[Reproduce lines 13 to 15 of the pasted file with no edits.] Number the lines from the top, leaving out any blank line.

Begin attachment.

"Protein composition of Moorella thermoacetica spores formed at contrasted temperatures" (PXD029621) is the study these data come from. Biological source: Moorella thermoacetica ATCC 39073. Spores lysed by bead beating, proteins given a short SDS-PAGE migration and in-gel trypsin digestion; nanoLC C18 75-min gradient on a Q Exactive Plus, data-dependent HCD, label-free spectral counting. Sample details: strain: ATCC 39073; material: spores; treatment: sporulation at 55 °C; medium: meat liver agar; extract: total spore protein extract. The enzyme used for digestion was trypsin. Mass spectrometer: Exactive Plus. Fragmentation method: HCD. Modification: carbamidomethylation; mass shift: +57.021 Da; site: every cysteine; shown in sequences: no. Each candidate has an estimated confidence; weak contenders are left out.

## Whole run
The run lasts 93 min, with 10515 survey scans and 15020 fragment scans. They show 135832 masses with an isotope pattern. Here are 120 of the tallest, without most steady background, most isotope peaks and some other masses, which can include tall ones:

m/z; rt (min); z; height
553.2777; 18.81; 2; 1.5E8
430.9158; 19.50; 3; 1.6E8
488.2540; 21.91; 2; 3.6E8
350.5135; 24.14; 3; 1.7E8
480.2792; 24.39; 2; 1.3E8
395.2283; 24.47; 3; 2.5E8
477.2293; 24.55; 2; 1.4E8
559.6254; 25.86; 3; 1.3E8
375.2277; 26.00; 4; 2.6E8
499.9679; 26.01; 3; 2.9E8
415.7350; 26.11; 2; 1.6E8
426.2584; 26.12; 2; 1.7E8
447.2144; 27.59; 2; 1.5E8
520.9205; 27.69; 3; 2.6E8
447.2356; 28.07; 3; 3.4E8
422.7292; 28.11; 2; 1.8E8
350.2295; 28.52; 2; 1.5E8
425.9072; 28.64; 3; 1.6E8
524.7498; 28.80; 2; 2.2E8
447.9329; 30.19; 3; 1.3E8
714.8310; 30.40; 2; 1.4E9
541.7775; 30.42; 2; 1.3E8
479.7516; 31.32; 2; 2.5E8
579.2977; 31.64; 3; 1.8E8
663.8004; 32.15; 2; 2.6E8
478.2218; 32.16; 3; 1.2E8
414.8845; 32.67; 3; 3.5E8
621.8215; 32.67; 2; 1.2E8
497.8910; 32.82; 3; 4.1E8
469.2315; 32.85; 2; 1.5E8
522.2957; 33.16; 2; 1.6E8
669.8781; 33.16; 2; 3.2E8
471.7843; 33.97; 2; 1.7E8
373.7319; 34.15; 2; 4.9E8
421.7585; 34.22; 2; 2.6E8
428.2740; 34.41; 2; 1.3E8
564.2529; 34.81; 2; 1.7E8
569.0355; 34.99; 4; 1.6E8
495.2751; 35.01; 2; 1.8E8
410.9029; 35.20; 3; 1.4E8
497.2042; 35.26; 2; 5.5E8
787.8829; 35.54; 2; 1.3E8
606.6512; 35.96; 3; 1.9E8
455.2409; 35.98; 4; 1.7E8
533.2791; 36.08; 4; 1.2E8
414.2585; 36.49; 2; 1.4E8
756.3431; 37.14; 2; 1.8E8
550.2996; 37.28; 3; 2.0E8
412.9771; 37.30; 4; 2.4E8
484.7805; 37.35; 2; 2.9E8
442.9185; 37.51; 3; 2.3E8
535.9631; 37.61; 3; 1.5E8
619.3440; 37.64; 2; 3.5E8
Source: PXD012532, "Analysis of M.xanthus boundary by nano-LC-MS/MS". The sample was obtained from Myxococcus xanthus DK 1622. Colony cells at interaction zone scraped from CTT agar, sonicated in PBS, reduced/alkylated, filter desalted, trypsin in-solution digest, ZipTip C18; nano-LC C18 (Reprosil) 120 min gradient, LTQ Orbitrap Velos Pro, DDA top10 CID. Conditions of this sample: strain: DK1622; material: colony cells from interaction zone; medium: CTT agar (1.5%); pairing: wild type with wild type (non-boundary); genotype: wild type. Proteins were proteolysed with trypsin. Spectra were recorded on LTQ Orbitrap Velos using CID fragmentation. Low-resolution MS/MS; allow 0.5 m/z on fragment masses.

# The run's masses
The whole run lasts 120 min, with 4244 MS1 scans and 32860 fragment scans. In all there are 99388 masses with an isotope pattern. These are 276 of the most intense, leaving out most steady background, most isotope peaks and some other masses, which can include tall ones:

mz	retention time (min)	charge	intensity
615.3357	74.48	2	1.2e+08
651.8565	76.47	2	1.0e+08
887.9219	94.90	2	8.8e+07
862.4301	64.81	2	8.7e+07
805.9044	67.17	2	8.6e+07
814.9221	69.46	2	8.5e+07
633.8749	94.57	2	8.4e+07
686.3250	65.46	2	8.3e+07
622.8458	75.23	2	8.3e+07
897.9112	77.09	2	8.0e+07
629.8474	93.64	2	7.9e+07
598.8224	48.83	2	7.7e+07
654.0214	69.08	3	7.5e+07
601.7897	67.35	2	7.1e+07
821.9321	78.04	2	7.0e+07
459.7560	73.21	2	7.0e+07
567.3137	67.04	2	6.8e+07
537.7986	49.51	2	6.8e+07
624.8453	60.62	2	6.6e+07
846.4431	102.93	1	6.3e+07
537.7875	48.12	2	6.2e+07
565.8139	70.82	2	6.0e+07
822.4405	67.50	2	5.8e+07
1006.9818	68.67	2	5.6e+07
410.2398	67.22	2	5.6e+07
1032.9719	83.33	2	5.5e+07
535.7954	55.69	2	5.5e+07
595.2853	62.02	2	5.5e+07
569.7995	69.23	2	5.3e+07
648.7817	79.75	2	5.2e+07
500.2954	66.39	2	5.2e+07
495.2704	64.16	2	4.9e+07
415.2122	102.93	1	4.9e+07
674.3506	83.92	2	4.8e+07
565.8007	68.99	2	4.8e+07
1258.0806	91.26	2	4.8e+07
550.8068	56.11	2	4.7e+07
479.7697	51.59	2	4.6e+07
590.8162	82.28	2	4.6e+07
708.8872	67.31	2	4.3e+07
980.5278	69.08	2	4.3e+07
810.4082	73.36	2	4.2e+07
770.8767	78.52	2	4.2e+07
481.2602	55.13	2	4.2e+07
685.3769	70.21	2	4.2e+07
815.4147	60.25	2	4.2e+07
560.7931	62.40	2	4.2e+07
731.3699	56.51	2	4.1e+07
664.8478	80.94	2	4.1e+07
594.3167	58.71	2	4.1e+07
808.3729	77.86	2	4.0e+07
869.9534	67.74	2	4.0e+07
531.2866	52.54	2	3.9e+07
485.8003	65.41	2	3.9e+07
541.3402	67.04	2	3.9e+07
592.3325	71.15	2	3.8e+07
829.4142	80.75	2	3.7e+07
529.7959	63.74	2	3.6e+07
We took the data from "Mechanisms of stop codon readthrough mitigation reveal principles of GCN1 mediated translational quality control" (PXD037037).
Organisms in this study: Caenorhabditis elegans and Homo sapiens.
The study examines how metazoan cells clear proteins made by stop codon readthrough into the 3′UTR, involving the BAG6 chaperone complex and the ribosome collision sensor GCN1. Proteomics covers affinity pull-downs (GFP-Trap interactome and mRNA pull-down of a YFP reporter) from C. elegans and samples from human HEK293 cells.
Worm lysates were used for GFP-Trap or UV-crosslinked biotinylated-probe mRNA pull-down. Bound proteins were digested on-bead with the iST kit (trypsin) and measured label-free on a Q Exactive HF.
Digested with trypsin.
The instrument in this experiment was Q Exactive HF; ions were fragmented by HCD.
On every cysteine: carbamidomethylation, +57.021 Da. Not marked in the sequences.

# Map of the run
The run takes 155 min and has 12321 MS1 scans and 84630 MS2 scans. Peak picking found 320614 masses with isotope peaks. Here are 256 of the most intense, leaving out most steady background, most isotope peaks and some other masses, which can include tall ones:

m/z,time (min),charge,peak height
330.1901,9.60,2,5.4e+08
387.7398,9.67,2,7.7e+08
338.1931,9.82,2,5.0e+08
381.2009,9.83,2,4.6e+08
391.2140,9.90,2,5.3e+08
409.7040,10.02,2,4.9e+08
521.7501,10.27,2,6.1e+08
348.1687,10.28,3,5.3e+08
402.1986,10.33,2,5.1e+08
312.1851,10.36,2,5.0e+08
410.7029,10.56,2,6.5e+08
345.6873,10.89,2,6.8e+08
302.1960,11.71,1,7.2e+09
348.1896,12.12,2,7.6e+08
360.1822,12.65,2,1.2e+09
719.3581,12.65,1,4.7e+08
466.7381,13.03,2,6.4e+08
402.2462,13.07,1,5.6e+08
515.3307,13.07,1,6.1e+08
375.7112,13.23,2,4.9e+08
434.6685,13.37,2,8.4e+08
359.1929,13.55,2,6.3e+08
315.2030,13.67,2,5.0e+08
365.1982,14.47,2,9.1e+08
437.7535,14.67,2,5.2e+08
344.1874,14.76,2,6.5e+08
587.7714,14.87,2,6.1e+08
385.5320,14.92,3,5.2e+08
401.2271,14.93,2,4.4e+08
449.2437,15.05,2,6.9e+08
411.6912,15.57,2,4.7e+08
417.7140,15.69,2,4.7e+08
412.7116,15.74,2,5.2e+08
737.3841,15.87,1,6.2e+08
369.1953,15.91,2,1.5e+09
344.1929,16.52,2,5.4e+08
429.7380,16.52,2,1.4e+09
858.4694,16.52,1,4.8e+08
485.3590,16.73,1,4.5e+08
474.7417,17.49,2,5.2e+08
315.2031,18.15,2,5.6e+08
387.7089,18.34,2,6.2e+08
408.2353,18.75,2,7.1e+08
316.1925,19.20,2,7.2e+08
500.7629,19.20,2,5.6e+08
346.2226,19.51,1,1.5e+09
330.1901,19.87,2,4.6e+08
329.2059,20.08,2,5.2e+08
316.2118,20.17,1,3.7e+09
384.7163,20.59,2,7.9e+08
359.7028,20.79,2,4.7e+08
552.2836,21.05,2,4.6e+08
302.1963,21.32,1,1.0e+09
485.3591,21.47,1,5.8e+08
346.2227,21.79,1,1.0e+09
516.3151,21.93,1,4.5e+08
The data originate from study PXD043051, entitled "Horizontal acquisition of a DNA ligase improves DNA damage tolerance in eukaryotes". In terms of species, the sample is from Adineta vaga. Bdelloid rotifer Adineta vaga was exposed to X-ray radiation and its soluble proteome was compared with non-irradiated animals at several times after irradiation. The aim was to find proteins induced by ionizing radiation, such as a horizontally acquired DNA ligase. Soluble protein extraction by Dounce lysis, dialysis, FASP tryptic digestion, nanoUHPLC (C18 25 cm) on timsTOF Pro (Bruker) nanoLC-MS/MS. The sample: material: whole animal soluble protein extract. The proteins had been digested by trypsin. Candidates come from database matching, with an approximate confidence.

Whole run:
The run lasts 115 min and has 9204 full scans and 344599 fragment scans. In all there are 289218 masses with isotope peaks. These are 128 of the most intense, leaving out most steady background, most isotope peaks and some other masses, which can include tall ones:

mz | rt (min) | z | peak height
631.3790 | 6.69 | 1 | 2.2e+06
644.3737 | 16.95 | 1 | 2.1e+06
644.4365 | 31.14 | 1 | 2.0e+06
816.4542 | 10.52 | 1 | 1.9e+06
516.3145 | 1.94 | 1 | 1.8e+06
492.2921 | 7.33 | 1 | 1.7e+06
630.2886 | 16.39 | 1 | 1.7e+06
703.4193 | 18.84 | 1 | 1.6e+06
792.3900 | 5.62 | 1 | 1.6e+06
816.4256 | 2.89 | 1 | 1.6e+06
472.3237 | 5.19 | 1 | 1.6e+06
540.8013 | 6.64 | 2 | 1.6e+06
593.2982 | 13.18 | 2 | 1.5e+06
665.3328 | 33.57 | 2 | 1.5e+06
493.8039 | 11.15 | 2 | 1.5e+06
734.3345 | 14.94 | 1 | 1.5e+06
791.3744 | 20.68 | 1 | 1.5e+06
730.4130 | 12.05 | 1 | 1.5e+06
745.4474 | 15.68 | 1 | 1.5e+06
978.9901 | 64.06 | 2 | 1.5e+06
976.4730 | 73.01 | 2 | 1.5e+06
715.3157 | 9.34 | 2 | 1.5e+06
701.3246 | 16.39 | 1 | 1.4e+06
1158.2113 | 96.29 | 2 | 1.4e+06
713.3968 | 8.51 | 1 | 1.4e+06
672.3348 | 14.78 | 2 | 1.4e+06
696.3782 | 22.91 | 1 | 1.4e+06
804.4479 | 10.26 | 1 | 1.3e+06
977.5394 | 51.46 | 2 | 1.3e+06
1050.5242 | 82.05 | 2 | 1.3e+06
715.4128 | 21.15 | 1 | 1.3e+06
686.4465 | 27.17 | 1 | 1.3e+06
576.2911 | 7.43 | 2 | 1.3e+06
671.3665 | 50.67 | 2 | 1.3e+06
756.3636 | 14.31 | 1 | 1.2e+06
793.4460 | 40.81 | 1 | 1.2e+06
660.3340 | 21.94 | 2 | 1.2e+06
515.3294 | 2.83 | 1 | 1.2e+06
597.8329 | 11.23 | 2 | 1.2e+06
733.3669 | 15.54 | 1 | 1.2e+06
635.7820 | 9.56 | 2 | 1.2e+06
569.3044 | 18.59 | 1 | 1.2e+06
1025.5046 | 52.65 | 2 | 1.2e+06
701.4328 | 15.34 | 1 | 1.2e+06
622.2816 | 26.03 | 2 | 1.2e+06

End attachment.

375.2277; 26.00; 4; 2.6E8
499.9679; 26.01; 3; 2.9E8
415.7350; 26.11; 2; 1.6E8